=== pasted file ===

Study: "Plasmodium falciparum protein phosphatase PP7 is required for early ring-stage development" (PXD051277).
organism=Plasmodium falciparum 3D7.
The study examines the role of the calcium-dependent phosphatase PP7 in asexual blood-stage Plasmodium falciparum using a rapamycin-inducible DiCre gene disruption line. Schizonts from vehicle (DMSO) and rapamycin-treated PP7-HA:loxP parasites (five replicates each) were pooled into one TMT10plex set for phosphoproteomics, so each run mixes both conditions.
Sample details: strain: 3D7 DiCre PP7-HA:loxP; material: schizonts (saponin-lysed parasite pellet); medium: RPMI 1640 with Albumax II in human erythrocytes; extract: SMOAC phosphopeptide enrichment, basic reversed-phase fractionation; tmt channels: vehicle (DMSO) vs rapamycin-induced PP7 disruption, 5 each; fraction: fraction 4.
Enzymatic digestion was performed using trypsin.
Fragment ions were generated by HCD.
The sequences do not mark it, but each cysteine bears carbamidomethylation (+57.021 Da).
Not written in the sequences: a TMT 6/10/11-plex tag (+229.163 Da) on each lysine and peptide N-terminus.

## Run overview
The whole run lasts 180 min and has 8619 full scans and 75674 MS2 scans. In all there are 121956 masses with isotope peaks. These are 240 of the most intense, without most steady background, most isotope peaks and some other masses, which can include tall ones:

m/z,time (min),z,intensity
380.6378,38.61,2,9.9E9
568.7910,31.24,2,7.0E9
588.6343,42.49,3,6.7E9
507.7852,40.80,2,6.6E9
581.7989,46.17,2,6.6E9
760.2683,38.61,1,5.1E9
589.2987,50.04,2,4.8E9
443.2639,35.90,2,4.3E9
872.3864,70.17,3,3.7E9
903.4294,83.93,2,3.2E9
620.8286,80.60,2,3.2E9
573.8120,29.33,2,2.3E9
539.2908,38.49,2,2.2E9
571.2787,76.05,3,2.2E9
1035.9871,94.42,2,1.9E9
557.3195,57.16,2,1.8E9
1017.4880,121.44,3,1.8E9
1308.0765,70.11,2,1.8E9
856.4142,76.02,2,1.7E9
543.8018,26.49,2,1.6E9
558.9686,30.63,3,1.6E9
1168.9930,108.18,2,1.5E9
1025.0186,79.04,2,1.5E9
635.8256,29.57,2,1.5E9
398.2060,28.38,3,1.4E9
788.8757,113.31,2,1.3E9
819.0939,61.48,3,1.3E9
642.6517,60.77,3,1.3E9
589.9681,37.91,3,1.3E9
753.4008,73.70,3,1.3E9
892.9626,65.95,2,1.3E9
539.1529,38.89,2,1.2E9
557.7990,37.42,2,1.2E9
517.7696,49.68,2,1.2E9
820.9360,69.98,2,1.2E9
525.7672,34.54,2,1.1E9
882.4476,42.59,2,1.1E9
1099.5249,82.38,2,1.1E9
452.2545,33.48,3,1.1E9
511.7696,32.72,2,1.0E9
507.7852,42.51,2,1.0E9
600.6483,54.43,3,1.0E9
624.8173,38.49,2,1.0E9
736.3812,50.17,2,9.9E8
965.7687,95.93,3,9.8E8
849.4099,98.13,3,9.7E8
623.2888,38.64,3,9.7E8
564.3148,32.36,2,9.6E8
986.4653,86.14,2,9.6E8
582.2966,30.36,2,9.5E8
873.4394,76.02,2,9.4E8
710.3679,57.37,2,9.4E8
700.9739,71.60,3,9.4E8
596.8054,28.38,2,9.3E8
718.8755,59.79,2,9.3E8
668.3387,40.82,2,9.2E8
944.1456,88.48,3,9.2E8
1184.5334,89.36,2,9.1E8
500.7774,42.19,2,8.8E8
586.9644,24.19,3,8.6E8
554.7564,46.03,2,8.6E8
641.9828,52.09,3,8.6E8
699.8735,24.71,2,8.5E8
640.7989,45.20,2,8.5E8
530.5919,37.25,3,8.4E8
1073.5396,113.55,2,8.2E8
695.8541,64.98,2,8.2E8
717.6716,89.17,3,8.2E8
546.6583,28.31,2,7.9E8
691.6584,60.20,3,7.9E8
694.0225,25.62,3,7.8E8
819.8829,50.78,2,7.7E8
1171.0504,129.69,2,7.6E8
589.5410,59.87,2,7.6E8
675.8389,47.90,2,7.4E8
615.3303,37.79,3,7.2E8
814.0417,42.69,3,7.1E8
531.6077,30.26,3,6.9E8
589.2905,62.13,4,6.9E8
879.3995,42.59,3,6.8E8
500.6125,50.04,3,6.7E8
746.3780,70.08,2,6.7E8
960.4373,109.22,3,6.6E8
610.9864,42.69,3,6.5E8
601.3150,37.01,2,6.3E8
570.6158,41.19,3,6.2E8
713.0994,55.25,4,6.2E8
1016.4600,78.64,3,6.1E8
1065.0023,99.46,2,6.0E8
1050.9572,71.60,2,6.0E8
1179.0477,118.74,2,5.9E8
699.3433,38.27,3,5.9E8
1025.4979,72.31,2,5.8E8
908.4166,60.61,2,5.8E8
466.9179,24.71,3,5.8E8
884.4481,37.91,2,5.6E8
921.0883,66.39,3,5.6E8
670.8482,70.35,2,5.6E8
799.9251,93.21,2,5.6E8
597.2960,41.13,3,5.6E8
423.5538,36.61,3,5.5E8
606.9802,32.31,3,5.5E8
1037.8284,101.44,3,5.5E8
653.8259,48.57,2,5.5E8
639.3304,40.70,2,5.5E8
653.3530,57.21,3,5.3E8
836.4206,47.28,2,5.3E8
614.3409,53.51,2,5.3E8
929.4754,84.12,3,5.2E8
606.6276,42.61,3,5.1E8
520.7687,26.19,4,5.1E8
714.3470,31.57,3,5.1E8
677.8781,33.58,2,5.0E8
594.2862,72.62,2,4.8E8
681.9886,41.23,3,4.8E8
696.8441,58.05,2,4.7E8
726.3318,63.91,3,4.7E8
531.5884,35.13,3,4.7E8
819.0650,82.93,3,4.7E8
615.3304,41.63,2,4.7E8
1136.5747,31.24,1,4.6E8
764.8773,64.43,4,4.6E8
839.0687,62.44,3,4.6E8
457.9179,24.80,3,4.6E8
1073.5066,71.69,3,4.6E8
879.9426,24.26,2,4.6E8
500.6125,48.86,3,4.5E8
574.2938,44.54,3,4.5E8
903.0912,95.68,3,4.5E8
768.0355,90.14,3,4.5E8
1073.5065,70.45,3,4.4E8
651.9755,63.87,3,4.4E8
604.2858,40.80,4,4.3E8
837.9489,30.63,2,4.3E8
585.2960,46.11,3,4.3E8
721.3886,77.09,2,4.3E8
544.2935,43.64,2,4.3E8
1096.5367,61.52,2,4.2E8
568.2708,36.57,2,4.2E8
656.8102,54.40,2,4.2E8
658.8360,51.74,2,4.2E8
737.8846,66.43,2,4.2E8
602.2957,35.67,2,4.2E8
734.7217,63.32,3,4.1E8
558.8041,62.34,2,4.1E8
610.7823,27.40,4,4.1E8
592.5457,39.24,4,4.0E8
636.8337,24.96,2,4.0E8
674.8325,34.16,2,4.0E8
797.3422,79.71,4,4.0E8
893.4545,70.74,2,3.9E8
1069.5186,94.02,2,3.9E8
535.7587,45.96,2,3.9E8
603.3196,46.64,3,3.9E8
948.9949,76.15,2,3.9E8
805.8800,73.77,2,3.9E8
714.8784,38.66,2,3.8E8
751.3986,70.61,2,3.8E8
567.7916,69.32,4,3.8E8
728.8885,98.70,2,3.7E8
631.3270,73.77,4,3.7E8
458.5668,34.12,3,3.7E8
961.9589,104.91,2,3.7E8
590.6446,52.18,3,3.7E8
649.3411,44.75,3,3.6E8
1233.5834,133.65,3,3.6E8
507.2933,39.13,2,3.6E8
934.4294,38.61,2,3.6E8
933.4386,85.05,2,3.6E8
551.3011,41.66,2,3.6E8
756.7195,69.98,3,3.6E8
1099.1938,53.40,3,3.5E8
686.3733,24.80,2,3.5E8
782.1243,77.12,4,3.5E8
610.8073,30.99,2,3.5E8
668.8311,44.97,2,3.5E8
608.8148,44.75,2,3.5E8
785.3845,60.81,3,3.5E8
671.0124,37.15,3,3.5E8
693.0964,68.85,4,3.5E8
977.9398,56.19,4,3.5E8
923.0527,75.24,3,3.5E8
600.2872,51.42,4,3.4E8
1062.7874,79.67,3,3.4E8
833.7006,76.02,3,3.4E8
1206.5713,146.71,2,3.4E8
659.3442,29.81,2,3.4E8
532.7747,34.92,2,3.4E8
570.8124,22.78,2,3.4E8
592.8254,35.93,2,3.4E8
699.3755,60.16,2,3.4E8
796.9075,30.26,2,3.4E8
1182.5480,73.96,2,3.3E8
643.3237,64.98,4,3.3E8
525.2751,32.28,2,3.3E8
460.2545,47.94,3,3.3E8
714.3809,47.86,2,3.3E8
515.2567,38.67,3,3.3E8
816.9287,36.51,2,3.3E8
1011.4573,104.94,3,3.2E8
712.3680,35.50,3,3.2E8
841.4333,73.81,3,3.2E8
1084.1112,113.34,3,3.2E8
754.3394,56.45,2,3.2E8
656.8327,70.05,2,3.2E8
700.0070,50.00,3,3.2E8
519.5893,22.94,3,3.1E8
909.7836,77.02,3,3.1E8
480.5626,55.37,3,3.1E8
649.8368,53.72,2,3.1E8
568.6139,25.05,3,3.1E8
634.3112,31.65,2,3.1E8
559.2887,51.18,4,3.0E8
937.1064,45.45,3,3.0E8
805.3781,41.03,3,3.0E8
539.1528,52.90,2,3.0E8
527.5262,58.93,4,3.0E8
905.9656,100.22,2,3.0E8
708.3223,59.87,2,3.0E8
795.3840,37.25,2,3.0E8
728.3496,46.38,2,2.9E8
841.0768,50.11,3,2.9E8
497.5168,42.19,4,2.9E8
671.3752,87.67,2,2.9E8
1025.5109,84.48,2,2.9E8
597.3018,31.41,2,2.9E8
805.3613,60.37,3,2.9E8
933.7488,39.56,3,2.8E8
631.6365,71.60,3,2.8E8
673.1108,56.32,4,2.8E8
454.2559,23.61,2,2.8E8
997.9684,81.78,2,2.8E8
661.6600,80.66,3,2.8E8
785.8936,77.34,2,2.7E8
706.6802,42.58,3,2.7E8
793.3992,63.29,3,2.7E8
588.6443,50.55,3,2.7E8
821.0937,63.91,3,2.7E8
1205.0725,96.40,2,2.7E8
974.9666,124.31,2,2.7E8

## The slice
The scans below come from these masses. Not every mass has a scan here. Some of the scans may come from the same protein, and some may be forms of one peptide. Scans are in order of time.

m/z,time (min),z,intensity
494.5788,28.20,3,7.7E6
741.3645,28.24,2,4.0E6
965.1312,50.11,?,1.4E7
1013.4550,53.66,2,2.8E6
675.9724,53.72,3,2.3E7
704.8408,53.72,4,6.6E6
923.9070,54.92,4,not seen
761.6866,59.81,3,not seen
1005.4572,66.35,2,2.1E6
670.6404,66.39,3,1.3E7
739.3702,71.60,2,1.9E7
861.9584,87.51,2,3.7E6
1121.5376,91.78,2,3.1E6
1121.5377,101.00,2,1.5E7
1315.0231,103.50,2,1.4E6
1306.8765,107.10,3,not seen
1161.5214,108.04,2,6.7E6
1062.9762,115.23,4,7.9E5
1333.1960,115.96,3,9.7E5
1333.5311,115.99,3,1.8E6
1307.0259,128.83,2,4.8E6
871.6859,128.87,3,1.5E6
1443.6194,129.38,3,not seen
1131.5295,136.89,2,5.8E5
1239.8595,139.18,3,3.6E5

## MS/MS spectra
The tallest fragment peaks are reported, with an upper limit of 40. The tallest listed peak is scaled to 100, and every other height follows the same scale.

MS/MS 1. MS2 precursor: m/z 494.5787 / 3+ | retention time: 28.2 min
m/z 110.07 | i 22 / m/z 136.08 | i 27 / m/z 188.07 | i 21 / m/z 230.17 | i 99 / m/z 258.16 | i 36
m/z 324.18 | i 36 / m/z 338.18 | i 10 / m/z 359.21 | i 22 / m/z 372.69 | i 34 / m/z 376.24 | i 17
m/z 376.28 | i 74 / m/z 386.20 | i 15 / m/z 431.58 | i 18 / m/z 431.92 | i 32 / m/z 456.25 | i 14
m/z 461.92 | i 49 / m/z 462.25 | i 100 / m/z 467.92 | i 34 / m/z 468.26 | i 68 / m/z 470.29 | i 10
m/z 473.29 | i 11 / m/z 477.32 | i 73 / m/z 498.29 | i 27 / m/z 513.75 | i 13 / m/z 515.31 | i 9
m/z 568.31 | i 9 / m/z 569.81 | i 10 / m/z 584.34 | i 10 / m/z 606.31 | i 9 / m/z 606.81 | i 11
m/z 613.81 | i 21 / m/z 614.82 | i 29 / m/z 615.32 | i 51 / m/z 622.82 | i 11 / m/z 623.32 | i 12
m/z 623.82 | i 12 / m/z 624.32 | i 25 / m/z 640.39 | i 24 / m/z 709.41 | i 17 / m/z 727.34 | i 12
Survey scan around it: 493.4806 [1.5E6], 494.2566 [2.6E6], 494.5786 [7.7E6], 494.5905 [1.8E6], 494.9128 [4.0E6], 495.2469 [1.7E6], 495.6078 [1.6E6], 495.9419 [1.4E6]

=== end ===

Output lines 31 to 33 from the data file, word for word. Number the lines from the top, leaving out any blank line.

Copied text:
543.8018,26.49,2,1.6E9
558.9686,30.63,3,1.6E9
1168.9930,108.18,2,1.5E9